Museums and the Web

An annual conference exploring the social, cultural, design, technological, economic, and organizational issues of culture, science and heritage on-line.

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Parliament and the British Slave Trade 1600-1807

Commissioned by the Parliamentary Archives and produced in association with Culture24.
Created by Lexara with graphic design by System Simulation Ltd.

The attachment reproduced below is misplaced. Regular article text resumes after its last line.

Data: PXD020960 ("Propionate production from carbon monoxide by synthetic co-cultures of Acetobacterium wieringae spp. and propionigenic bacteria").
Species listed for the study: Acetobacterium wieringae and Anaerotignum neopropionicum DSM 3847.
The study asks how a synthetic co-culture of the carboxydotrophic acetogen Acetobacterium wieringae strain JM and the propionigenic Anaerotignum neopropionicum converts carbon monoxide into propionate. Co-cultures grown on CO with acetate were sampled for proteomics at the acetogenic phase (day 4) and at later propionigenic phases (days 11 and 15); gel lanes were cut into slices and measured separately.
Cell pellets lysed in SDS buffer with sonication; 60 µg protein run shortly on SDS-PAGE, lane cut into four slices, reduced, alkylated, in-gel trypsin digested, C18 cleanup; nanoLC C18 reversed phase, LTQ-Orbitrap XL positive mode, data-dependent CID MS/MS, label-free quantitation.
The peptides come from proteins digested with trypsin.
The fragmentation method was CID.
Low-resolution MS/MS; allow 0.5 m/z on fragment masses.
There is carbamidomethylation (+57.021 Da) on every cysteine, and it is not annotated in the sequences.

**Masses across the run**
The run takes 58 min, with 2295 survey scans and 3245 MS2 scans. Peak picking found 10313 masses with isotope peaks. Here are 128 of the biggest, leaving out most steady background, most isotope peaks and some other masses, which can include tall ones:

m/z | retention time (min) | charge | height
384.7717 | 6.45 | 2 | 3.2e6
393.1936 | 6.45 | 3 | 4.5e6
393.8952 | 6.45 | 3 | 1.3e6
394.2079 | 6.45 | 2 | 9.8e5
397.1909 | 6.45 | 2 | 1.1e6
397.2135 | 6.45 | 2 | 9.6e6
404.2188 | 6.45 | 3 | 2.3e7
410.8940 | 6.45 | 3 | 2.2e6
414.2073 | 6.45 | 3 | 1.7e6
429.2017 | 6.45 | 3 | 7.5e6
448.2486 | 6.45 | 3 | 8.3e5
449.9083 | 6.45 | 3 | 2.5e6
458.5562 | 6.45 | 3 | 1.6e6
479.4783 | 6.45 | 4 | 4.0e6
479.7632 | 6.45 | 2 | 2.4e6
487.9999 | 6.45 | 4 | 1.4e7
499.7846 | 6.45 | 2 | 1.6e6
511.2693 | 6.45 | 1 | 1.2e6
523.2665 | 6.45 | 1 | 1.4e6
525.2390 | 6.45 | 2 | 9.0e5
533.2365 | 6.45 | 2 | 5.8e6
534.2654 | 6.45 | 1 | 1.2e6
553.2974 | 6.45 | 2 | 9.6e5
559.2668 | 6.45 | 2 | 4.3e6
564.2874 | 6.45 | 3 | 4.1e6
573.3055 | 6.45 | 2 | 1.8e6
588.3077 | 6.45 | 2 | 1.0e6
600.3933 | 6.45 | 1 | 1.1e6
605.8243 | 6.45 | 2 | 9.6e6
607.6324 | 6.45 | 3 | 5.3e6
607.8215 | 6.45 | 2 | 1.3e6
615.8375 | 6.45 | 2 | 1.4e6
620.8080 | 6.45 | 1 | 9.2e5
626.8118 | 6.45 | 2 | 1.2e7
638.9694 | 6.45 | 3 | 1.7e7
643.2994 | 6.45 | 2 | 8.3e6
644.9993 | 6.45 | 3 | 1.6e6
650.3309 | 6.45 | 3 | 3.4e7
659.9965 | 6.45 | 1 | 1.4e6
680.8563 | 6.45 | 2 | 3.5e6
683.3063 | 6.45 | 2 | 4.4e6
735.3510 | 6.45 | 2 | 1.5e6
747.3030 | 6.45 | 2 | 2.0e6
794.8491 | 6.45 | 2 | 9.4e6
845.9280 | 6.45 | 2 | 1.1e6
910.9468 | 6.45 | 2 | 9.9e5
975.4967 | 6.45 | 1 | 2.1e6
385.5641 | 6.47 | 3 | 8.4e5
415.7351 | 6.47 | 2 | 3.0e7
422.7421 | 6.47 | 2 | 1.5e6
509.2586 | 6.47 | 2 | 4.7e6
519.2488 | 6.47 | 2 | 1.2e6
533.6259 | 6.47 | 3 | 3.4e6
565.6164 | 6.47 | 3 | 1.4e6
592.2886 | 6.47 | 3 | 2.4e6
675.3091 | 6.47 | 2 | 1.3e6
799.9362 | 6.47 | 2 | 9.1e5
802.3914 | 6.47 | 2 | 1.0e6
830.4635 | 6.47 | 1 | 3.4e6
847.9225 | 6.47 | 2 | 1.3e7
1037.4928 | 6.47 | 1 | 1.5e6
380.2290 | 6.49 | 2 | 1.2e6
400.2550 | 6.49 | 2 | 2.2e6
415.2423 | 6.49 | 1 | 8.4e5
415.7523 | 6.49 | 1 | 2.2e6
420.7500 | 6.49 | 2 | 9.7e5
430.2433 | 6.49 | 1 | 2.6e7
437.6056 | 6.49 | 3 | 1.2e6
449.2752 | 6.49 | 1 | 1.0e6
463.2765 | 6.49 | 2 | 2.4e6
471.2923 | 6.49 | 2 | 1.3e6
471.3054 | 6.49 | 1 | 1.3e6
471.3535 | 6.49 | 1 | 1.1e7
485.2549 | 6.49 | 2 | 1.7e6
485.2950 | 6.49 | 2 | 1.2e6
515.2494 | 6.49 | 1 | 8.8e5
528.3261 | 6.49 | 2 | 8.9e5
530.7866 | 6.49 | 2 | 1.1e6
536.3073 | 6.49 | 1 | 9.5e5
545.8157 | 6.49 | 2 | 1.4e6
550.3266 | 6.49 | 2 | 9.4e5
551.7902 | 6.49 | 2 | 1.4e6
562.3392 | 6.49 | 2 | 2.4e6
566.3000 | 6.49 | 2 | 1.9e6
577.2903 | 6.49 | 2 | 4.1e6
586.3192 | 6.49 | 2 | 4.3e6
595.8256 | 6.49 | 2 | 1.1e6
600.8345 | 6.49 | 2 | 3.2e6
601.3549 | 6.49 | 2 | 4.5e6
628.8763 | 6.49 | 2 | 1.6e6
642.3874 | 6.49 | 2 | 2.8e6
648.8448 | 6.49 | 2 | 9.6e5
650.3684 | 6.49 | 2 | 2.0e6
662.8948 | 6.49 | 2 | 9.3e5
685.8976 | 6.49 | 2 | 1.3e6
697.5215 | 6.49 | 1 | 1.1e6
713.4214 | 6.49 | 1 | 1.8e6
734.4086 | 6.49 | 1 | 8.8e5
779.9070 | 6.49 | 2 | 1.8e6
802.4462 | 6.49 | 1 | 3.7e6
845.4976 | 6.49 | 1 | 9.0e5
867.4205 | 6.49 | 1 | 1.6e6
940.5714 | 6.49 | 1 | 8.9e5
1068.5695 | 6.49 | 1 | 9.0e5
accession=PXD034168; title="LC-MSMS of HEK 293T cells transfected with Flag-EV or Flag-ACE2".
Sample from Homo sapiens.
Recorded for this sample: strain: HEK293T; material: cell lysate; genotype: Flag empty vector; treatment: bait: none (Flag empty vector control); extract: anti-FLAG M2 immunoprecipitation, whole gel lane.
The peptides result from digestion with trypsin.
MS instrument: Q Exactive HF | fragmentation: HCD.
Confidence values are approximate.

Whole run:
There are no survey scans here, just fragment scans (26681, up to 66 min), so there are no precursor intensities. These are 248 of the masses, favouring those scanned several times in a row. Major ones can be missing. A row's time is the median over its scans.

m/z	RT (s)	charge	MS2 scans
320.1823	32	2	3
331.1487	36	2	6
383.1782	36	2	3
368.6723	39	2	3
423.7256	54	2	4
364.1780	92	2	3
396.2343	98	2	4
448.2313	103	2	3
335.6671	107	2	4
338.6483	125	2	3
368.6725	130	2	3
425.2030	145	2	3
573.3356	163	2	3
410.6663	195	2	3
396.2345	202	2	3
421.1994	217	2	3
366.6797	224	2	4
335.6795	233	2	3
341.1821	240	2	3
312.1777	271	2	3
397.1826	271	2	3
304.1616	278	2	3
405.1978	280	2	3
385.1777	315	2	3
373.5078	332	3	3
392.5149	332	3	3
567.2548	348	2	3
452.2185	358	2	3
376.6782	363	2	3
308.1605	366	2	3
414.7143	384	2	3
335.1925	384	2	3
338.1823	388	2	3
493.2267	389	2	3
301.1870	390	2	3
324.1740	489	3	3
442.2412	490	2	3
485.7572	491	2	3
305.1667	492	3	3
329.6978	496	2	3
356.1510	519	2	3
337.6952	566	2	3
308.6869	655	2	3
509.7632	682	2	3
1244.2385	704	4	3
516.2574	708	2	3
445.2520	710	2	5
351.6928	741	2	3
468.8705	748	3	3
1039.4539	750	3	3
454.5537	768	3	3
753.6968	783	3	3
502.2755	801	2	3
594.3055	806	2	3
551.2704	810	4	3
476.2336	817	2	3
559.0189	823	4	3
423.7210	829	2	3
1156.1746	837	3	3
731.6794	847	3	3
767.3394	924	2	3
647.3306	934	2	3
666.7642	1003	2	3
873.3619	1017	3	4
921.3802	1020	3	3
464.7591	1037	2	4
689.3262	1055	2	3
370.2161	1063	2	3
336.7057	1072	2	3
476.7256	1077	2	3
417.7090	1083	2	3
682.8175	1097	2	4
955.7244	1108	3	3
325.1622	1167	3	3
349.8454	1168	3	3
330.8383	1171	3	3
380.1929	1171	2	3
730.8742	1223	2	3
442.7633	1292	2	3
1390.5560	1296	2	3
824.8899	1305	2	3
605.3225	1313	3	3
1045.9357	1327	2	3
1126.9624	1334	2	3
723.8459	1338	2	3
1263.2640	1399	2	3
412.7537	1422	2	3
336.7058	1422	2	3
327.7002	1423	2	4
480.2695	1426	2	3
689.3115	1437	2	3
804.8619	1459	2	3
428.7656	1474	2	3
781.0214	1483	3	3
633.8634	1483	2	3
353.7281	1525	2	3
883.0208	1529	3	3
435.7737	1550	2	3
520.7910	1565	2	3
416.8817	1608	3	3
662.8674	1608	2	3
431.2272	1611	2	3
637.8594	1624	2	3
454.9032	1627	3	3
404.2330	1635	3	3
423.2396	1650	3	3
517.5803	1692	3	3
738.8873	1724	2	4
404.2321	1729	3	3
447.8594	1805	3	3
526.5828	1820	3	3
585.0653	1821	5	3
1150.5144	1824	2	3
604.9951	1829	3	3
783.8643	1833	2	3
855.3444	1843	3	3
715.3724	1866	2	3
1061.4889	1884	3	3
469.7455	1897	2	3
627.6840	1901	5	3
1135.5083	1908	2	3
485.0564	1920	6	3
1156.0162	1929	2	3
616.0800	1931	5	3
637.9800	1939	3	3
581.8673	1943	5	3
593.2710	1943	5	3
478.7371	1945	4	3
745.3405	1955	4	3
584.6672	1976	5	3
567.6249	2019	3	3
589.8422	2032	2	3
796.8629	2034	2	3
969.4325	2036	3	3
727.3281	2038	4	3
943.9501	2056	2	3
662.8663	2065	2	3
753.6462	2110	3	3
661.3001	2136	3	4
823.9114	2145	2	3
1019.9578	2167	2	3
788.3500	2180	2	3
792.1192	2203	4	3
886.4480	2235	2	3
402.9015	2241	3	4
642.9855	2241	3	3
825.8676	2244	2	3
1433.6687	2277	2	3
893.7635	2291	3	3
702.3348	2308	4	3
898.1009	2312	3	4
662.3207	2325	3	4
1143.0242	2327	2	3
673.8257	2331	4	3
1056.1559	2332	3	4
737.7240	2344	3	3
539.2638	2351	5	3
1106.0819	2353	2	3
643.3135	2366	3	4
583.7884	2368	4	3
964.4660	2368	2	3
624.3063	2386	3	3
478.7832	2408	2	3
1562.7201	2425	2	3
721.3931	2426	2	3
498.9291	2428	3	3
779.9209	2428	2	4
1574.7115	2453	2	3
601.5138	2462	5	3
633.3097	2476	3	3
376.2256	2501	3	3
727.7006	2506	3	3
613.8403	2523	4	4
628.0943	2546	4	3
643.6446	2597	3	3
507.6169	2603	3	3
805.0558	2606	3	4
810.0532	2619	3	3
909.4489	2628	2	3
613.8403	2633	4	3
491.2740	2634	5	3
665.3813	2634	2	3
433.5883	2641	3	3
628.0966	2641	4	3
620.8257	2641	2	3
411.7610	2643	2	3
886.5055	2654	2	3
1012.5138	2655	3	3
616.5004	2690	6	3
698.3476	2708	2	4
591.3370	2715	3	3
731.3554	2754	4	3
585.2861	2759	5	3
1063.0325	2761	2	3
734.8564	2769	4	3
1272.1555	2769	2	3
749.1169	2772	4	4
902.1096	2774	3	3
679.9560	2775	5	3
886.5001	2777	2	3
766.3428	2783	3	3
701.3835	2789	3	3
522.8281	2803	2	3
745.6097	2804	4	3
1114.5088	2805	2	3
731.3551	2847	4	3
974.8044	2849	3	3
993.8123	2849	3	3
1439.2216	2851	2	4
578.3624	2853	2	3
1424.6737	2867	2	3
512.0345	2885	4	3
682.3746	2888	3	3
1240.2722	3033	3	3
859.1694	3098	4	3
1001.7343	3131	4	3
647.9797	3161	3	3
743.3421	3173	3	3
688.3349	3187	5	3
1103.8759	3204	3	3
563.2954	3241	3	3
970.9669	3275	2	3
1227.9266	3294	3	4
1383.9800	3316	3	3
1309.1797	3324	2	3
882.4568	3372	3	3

This website allows users to browse, research and view archival documents, objects and pictures related to the 200th anniversary of the abolition of the British slave trade. The material featured on the site gives us a fascinating insight into the relationship between Parliament and the slave trade from 1600 and explores the issues and processes leading up to the passing of the Act in 1807. Narrative text on the site was written in collaboration with one of the UK’s leading experts on slavery, Professor Jim Walvin, and doesn’t shy away from the prominent role Parliament had in enabling the trade. One of the key ideas behind the site layout is that users should be able to explore the content of interest and relevance to them, clearly and easily. All historical material is presented in high quality, ‘zoomable’ viewers with supporting information ranging from archivists notes and context to teachers notes, transcripts and printable pdfs. The ‘History’ section offers a linear and chronological pathway through material. ‘Explore’ enables users to browse through material by type or simply in sets of interesting stuff chosen by members of the team. The database also throws up resources related to each individual asset a user is looking at, encouraging greater exploration. Audiences have been involved throughout the website’s development. Before launch family history enthusiasts transcribed thousands of petitions on signatures for the Archives, enabling us to invite users to search for and identify their relatives. Results of relatives searches are published on the website. The site has also gathered comments, reactions, writing and artwork from users and will continue to do so for several months. Another very interesting dimension is the ‘About the Archives’ section, which goes behind the scenes of this incredible archive and helps site users understand how it is these documents are cared for.As an online exhibition the website reflects a real-world exhibition presented in Westminster Hall at Parliament in the summer of 2007. It goes so much further than simply being a record of that display though – giving a home to its home to the output of its writer-in-residence and enabling the extensive research and expertise that went into the exhibition to become a resource available to all for a long time to come. This is particularly important for the Parliamentary Archives who have very limited display and visitor space and are keen to make their resources available for lifelong learning. This is a website you could browse for hours, tackling difficult issues with clarity, authority and sensitivity.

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